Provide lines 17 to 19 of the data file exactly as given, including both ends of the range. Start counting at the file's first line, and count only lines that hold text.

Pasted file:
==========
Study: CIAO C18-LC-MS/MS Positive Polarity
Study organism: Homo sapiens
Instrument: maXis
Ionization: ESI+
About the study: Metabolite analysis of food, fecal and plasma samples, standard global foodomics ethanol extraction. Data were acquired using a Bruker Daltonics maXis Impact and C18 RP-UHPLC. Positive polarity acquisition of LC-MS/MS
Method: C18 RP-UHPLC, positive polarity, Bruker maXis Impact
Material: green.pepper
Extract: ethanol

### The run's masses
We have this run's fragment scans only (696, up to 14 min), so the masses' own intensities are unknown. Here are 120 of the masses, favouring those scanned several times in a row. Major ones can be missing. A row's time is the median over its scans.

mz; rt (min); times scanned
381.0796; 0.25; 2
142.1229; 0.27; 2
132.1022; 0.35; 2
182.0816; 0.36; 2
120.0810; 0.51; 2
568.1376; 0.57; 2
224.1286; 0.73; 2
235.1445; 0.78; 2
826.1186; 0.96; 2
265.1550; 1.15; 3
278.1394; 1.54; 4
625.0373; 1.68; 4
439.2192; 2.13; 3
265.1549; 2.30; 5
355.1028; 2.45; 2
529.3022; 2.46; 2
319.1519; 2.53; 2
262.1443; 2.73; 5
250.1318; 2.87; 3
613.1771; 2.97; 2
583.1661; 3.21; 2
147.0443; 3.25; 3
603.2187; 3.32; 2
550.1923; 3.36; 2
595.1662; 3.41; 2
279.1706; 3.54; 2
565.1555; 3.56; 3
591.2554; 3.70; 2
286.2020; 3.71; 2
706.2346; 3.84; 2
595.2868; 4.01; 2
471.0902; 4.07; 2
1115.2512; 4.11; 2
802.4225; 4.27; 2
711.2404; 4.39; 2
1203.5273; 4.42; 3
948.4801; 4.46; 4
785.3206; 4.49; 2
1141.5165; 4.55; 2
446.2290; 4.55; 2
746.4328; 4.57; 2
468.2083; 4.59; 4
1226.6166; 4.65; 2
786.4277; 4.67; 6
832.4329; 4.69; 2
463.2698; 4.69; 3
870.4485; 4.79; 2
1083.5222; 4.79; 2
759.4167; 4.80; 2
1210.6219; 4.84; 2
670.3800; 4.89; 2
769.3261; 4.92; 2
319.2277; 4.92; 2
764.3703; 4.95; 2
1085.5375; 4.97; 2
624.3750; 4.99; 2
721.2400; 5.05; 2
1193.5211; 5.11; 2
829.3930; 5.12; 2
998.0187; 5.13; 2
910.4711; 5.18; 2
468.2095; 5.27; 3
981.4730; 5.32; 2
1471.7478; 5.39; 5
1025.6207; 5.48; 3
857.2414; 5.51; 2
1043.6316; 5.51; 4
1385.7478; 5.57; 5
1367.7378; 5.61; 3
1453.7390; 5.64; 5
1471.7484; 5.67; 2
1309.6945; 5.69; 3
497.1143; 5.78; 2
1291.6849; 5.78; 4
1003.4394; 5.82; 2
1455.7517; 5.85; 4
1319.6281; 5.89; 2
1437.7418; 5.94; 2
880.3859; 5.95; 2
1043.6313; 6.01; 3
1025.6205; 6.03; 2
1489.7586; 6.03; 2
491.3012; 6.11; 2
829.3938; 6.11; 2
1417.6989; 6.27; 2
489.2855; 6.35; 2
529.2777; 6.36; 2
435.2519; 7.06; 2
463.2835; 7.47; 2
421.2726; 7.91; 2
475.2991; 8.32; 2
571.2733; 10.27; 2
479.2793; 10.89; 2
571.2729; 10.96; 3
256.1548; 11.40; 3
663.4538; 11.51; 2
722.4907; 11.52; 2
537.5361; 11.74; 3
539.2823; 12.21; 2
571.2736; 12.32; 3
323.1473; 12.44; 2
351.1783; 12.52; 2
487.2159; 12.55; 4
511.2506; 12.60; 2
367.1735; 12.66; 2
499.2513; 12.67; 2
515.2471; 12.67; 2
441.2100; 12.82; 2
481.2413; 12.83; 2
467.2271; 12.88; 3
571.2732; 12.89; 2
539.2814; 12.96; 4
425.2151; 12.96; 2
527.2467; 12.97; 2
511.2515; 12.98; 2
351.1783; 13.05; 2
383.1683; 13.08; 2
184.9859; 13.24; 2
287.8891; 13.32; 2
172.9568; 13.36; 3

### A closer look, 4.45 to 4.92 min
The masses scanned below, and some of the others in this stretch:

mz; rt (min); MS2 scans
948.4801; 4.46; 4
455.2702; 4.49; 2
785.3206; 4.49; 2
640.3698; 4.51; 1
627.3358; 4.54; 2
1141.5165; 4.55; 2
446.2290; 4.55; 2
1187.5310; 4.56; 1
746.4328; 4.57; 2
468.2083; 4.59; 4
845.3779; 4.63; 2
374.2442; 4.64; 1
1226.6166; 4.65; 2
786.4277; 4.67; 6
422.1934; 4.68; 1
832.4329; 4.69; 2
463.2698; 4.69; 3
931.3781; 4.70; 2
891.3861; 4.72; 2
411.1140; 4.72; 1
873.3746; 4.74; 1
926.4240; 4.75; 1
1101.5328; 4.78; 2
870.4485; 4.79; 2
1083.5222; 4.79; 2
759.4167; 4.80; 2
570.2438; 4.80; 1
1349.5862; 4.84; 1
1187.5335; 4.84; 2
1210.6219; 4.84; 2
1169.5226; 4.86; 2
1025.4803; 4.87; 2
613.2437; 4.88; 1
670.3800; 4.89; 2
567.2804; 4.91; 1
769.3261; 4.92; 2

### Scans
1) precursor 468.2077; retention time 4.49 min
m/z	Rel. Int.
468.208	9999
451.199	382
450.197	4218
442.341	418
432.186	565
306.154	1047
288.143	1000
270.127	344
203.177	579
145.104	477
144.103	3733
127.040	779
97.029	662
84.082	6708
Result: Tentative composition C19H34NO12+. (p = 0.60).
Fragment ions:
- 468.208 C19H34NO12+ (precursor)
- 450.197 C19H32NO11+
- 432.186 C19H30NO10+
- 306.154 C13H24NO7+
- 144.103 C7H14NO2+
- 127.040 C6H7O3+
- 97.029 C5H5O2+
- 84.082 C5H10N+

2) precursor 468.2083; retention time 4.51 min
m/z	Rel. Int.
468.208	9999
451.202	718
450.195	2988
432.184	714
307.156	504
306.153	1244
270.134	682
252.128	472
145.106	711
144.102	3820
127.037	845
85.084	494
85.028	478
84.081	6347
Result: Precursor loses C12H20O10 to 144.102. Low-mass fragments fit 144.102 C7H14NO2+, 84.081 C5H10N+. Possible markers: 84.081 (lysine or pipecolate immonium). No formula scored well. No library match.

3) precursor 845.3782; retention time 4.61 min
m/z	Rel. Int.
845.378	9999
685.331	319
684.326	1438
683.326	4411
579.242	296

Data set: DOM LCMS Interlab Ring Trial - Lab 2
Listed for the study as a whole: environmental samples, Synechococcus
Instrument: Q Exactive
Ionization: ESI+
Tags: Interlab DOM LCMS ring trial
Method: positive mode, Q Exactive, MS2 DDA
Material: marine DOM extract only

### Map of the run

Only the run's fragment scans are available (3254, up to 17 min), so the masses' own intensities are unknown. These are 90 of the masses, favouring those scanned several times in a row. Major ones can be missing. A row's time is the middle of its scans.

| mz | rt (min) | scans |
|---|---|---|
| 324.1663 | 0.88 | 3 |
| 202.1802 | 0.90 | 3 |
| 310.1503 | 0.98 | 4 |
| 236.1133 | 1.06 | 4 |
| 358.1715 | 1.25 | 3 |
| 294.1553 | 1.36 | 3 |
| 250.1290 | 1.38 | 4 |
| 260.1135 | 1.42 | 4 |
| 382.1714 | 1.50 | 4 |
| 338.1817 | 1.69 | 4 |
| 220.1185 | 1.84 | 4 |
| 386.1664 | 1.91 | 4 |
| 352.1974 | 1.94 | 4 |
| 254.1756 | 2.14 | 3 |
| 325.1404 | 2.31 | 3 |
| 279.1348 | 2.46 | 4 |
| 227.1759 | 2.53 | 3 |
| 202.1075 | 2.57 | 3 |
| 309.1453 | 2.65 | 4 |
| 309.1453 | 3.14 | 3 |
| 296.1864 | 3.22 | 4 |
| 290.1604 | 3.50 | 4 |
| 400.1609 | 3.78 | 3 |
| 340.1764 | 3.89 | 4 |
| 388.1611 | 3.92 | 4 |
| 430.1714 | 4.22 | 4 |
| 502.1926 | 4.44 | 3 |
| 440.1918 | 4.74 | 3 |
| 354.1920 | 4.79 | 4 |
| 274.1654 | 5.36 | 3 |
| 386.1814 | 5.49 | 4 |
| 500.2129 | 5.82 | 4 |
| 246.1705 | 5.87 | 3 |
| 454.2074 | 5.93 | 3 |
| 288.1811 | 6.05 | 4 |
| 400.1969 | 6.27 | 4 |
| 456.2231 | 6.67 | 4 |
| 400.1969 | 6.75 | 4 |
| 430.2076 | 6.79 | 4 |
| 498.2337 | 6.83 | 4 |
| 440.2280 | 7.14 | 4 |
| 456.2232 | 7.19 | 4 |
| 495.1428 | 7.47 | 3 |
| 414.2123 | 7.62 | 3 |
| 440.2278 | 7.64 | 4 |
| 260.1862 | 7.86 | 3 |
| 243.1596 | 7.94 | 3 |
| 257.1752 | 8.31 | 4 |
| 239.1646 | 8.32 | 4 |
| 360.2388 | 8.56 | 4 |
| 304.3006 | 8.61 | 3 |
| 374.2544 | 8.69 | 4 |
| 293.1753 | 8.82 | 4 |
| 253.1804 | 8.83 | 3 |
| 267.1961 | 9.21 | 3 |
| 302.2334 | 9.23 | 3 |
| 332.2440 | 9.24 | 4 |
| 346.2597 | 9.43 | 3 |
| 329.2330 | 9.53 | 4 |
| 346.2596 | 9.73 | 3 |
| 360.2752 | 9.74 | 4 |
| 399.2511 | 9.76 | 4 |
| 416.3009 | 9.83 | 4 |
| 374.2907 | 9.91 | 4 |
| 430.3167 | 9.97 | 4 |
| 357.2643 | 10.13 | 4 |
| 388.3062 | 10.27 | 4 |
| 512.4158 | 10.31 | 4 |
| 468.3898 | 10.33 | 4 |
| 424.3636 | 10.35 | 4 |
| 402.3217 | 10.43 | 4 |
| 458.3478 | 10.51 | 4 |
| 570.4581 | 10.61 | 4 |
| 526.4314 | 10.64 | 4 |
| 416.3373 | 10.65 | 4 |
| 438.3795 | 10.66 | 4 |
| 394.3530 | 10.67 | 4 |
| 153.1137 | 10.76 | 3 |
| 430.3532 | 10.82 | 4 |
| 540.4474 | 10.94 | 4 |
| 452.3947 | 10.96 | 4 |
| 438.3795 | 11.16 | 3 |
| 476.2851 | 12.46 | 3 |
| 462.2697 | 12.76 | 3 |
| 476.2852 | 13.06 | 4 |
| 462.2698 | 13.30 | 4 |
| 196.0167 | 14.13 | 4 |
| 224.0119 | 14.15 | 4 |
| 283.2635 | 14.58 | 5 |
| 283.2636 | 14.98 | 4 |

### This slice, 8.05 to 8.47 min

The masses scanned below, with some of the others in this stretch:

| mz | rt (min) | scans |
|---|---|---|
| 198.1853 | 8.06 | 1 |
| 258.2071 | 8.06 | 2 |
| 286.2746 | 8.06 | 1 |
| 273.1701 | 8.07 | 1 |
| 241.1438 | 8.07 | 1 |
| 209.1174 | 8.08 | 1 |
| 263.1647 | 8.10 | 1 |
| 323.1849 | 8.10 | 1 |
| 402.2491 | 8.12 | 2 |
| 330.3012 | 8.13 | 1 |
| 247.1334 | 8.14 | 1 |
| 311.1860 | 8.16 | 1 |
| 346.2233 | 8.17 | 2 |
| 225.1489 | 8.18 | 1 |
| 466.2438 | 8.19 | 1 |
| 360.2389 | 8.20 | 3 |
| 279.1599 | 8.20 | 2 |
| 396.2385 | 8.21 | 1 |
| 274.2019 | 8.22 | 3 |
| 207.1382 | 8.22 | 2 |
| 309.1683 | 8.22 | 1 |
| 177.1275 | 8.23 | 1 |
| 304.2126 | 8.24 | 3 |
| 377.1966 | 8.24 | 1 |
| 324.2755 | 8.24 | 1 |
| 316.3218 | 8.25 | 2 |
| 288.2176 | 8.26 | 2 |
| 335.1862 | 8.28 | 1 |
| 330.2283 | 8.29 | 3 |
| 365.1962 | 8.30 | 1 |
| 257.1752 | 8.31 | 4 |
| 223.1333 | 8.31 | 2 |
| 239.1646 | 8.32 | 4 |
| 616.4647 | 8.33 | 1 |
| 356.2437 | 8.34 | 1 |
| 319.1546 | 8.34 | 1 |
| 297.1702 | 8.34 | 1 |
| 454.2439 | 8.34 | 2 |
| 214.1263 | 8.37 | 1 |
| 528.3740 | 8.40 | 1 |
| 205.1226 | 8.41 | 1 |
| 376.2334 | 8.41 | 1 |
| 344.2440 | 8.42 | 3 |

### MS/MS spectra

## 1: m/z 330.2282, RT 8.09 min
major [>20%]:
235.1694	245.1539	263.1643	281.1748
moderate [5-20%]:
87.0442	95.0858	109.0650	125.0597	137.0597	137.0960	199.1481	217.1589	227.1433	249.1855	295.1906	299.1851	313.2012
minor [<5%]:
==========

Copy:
568.1376; 0.57; 2
224.1286; 0.73; 2
235.1445; 0.78; 2